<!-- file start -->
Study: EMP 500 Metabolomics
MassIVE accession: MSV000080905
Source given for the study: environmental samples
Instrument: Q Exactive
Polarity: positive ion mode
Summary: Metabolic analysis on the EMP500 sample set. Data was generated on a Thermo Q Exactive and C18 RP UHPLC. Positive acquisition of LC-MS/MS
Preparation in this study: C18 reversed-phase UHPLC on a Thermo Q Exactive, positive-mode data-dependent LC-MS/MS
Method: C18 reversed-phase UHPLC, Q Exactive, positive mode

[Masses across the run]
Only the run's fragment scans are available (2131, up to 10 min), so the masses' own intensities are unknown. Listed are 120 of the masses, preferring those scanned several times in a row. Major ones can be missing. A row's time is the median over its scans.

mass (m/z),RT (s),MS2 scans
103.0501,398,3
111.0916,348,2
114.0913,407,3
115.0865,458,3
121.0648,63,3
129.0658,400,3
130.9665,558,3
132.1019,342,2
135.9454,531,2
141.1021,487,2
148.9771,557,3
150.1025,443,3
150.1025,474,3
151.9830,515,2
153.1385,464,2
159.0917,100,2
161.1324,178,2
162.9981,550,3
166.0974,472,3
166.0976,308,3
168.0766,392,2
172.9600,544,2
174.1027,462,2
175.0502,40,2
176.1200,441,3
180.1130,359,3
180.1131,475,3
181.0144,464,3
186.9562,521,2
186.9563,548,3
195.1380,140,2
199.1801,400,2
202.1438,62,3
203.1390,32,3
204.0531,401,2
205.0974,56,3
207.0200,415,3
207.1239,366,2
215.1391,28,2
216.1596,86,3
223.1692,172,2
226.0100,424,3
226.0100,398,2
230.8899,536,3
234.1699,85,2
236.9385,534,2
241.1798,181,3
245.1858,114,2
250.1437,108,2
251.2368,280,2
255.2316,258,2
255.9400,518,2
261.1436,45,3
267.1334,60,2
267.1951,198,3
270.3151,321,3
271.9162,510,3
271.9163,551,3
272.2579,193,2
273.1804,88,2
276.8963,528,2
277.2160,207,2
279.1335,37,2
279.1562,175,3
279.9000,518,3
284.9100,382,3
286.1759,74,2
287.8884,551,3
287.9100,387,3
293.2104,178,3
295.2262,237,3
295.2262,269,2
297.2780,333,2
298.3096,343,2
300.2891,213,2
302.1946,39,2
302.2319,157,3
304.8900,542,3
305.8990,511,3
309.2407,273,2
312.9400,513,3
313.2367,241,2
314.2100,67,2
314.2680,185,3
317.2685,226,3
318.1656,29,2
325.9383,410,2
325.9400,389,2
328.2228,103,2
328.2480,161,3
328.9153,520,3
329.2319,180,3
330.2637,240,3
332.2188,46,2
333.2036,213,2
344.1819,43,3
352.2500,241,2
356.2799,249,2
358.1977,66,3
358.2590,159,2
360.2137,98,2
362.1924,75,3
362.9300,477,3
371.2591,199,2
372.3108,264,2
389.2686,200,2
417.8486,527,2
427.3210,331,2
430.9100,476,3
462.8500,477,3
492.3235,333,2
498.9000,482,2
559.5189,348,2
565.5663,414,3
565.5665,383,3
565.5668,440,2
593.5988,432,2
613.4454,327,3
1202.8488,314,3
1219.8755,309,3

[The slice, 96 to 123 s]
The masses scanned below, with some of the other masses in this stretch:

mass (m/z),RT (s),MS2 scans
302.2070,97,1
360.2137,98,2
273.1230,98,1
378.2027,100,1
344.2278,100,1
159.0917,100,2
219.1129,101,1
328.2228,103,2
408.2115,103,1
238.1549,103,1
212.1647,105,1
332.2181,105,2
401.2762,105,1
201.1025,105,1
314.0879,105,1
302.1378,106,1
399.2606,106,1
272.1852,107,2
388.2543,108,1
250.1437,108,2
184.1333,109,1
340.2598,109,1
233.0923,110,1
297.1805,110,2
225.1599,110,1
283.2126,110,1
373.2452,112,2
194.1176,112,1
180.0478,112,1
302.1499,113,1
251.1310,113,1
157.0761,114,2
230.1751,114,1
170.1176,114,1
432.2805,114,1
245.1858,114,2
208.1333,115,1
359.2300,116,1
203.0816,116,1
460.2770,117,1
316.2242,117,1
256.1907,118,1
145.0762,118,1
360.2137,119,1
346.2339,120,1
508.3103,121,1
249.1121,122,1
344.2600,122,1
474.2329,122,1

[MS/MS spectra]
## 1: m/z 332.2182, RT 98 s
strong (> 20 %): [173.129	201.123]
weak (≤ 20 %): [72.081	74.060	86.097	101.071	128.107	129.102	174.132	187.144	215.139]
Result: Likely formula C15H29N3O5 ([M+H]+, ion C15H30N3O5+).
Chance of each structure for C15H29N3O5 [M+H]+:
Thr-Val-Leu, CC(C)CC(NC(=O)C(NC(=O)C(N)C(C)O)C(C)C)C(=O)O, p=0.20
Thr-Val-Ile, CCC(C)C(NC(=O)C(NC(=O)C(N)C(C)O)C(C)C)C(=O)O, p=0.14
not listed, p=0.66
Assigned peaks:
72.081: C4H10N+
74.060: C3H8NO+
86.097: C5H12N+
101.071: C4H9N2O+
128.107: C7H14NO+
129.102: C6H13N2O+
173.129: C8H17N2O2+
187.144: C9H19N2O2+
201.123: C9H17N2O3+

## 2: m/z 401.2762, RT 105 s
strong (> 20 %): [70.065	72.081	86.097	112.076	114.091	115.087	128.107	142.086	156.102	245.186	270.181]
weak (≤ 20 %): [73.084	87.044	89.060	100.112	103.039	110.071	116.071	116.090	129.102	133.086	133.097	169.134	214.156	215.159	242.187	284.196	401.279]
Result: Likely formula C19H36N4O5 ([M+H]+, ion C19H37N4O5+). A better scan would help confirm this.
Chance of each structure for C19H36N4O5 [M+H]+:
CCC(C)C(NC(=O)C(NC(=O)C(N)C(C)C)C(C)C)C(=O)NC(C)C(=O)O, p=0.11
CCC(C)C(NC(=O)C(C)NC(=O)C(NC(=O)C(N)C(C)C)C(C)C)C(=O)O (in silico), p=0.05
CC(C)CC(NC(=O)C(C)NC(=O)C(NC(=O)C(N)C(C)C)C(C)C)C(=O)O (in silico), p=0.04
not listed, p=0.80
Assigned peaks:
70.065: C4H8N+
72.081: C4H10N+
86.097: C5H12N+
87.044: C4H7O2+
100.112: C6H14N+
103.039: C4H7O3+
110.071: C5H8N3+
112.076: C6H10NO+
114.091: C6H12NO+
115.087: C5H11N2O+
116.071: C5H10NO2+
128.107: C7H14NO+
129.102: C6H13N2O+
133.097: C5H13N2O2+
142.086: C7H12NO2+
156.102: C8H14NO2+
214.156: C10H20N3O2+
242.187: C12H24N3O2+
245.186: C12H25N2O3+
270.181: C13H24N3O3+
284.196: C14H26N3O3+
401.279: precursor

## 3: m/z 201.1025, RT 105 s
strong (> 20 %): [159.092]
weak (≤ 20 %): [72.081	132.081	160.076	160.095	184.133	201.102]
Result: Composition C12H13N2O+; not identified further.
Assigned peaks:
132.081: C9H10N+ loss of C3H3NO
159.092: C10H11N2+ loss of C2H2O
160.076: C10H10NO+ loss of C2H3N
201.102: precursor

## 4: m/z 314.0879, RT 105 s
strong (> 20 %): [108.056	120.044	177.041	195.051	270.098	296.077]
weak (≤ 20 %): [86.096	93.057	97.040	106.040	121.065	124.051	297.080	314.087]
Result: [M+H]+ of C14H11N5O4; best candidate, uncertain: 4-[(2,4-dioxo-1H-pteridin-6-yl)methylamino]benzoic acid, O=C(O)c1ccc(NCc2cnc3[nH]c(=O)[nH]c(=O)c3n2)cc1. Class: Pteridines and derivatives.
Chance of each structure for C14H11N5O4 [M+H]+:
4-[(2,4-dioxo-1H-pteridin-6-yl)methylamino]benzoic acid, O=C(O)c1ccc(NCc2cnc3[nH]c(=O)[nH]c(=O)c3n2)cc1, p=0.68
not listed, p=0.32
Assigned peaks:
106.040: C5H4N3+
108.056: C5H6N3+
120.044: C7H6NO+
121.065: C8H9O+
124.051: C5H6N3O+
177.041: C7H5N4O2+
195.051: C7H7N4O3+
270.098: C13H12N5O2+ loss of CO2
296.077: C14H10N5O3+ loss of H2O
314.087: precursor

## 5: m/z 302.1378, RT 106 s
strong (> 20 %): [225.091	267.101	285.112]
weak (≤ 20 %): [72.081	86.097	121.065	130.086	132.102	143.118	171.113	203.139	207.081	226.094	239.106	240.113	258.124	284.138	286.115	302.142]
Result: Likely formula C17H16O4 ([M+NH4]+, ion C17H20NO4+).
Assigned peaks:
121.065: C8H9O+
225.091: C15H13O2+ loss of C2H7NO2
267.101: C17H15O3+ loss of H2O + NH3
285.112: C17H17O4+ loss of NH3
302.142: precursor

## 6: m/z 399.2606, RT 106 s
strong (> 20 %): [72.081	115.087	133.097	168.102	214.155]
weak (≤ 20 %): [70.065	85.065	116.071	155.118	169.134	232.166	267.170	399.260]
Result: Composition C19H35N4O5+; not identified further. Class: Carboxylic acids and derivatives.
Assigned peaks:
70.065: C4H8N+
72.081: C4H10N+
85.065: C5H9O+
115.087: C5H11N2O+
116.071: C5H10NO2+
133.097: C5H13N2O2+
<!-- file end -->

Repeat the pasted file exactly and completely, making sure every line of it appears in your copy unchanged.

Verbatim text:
Study: EMP 500 Metabolomics
MassIVE accession: MSV000080905
Source given for the study: environmental samples
Instrument: Q Exactive
Polarity: positive ion mode
Summary: Metabolic analysis on the EMP500 sample set. Data was generated on a Thermo Q Exactive and C18 RP UHPLC. Positive acquisition of LC-MS/MS
Preparation in this study: C18 reversed-phase UHPLC on a Thermo Q Exactive, positive-mode data-dependent LC-MS/MS
Method: C18 reversed-phase UHPLC, Q Exactive, positive mode

[Masses across the run]
Only the run's fragment scans are available (2131, up to 10 min), so the masses' own intensities are unknown. Listed are 120 of the masses, preferring those scanned several times in a row. Major ones can be missing. A row's time is the median over its scans.

mass (m/z),RT (s),MS2 scans
103.0501,398,3
111.0916,348,2
114.0913,407,3
115.0865,458,3
121.0648,63,3
129.0658,400,3
130.9665,558,3
132.1019,342,2
135.9454,531,2
141.1021,487,2
148.9771,557,3
150.1025,443,3
150.1025,474,3
151.9830,515,2
153.1385,464,2
159.0917,100,2
161.1324,178,2
162.9981,550,3
166.0974,472,3
166.0976,308,3
168.0766,392,2
172.9600,544,2
174.1027,462,2
175.0502,40,2
176.1200,441,3
180.1130,359,3
180.1131,475,3
181.0144,464,3
186.9562,521,2
186.9563,548,3
195.1380,140,2
199.1801,400,2
202.1438,62,3
203.1390,32,3
204.0531,401,2
205.0974,56,3
207.0200,415,3
207.1239,366,2
215.1391,28,2
216.1596,86,3
223.1692,172,2
226.0100,424,3
226.0100,398,2
230.8899,536,3
234.1699,85,2
236.9385,534,2
241.1798,181,3
245.1858,114,2
250.1437,108,2
251.2368,280,2
255.2316,258,2
255.9400,518,2
261.1436,45,3
267.1334,60,2
267.1951,198,3
270.3151,321,3
271.9162,510,3
271.9163,551,3
272.2579,193,2
273.1804,88,2
276.8963,528,2
277.2160,207,2
279.1335,37,2
279.1562,175,3
279.9000,518,3
284.9100,382,3
286.1759,74,2
287.8884,551,3
287.9100,387,3
293.2104,178,3
295.2262,237,3
295.2262,269,2
297.2780,333,2
298.3096,343,2
300.2891,213,2
302.1946,39,2
302.2319,157,3
304.8900,542,3
305.8990,511,3
309.2407,273,2
312.9400,513,3
313.2367,241,2
314.2100,67,2
314.2680,185,3
317.2685,226,3
318.1656,29,2
325.9383,410,2
325.9400,389,2
328.2228,103,2
328.2480,161,3
328.9153,520,3
329.2319,180,3
330.2637,240,3
332.2188,46,2
333.2036,213,2
344.1819,43,3
352.2500,241,2
356.2799,249,2
358.1977,66,3
358.2590,159,2
360.2137,98,2
362.1924,75,3
362.9300,477,3
371.2591,199,2
372.3108,264,2
389.2686,200,2
417.8486,527,2
427.3210,331,2
430.9100,476,3
462.8500,477,3
492.3235,333,2
498.9000,482,2
559.5189,348,2
565.5663,414,3
565.5665,383,3
565.5668,440,2
593.5988,432,2
613.4454,327,3
1202.8488,314,3
1219.8755,309,3

[The slice, 96 to 123 s]
The masses scanned below, with some of the other masses in this stretch:

mass (m/z),RT (s),MS2 scans
302.2070,97,1
360.2137,98,2
273.1230,98,1
378.2027,100,1
344.2278,100,1
159.0917,100,2
219.1129,101,1
328.2228,103,2
408.2115,103,1
238.1549,103,1
212.1647,105,1
332.2181,105,2
401.2762,105,1
201.1025,105,1
314.0879,105,1
302.1378,106,1
399.2606,106,1
272.1852,107,2
388.2543,108,1
250.1437,108,2
184.1333,109,1
340.2598,109,1
233.0923,110,1
297.1805,110,2
225.1599,110,1
283.2126,110,1
373.2452,112,2
194.1176,112,1
180.0478,112,1
302.1499,113,1
251.1310,113,1
157.0761,114,2
230.1751,114,1
170.1176,114,1
432.2805,114,1
245.1858,114,2
208.1333,115,1
359.2300,116,1
203.0816,116,1
460.2770,117,1
316.2242,117,1
256.1907,118,1
145.0762,118,1
360.2137,119,1
346.2339,120,1
508.3103,121,1
249.1121,122,1
344.2600,122,1
474.2329,122,1

[MS/MS spectra]
## 1: m/z 332.2182, RT 98 s
strong (> 20 %): [173.129	201.123]
weak (≤ 20 %): [72.081	74.060	86.097	101.071	128.107	129.102	174.132	187.144	215.139]
Result: Likely formula C15H29N3O5 ([M+H]+, ion C15H30N3O5+).
Chance of each structure for C15H29N3O5 [M+H]+:
Thr-Val-Leu, CC(C)CC(NC(=O)C(NC(=O)C(N)C(C)O)C(C)C)C(=O)O, p=0.20
Thr-Val-Ile, CCC(C)C(NC(=O)C(NC(=O)C(N)C(C)O)C(C)C)C(=O)O, p=0.14
not listed, p=0.66
Assigned peaks:
72.081: C4H10N+
74.060: C3H8NO+
86.097: C5H12N+
101.071: C4H9N2O+
128.107: C7H14NO+
129.102: C6H13N2O+
173.129: C8H17N2O2+
187.144: C9H19N2O2+
201.123: C9H17N2O3+

## 2: m/z 401.2762, RT 105 s
strong (> 20 %): [70.065	72.081	86.097	112.076	114.091	115.087	128.107	142.086	156.102	245.186	270.181]
weak (≤ 20 %): [73.084	87.044	89.060	100.112	103.039	110.071	116.071	116.090	129.102	133.086	133.097	169.134	214.156	215.159	242.187	284.196	401.279]
Result: Likely formula C19H36N4O5 ([M+H]+, ion C19H37N4O5+). A better scan would help confirm this.
Chance of each structure for C19H36N4O5 [M+H]+:
CCC(C)C(NC(=O)C(NC(=O)C(N)C(C)C)C(C)C)C(=O)NC(C)C(=O)O, p=0.11
CCC(C)C(NC(=O)C(C)NC(=O)C(NC(=O)C(N)C(C)C)C(C)C)C(=O)O (in silico), p=0.05
CC(C)CC(NC(=O)C(C)NC(=O)C(NC(=O)C(N)C(C)C)C(C)C)C(=O)O (in silico), p=0.04
not listed, p=0.80
Assigned peaks:
70.065: C4H8N+
72.081: C4H10N+
86.097: C5H12N+
87.044: C4H7O2+
100.112: C6H14N+
103.039: C4H7O3+
110.071: C5H8N3+
112.076: C6H10NO+
114.091: C6H12NO+
115.087: C5H11N2O+
116.071: C5H10NO2+
128.107: C7H14NO+
129.102: C6H13N2O+
133.097: C5H13N2O2+
142.086: C7H12NO2+
156.102: C8H14NO2+
214.156: C10H20N3O2+
242.187: C12H24N3O2+
245.186: C12H25N2O3+
270.181: C13H24N3O3+
284.196: C14H26N3O3+
401.279: precursor

## 3: m/z 201.1025, RT 105 s
strong (> 20 %): [159.092]
weak (≤ 20 %): [72.081	132.081	160.076	160.095	184.133	201.102]
Result: Composition C12H13N2O+; not identified further.
Assigned peaks:
132.081: C9H10N+ loss of C3H3NO
159.092: C10H11N2+ loss of C2H2O
160.076: C10H10NO+ loss of C2H3N
201.102: precursor

## 4: m/z 314.0879, RT 105 s
strong (> 20 %): [108.056	120.044	177.041	195.051	270.098	296.077]
weak (≤ 20 %): [86.096	93.057	97.040	106.040	121.065	124.051	297.080	314.087]
Result: [M+H]+ of C14H11N5O4; best candidate, uncertain: 4-[(2,4-dioxo-1H-pteridin-6-yl)methylamino]benzoic acid, O=C(O)c1ccc(NCc2cnc3[nH]c(=O)[nH]c(=O)c3n2)cc1. Class: Pteridines and derivatives.
Chance of each structure for C14H11N5O4 [M+H]+:
4-[(2,4-dioxo-1H-pteridin-6-yl)methylamino]benzoic acid, O=C(O)c1ccc(NCc2cnc3[nH]c(=O)[nH]c(=O)c3n2)cc1, p=0.68
not listed, p=0.32
Assigned peaks:
106.040: C5H4N3+
108.056: C5H6N3+
120.044: C7H6NO+
121.065: C8H9O+
124.051: C5H6N3O+
177.041: C7H5N4O2+
195.051: C7H7N4O3+
270.098: C13H12N5O2+ loss of CO2
296.077: C14H10N5O3+ loss of H2O
314.087: precursor

## 5: m/z 302.1378, RT 106 s
strong (> 20 %): [225.091	267.101	285.112]
weak (≤ 20 %): [72.081	86.097	121.065	130.086	132.102	143.118	171.113	203.139	207.081	226.094	239.106	240.113	258.124	284.138	286.115	302.142]
Result: Likely formula C17H16O4 ([M+NH4]+, ion C17H20NO4+).
Assigned peaks:
121.065: C8H9O+
225.091: C15H13O2+ loss of C2H7NO2
267.101: C17H15O3+ loss of H2O + NH3
285.112: C17H17O4+ loss of NH3
302.142: precursor

## 6: m/z 399.2606, RT 106 s
strong (> 20 %): [72.081	115.087	133.097	168.102	214.155]
weak (≤ 20 %): [70.065	85.065	116.071	155.118	169.134	232.166	267.170	399.260]
Result: Composition C19H35N4O5+; not identified further. Class: Carboxylic acids and derivatives.
Assigned peaks:
70.065: C4H8N+
72.081: C4H10N+
85.065: C5H9O+
115.087: C5H11N2O+
116.071: C5H10NO2+
133.097: C5H13N2O2+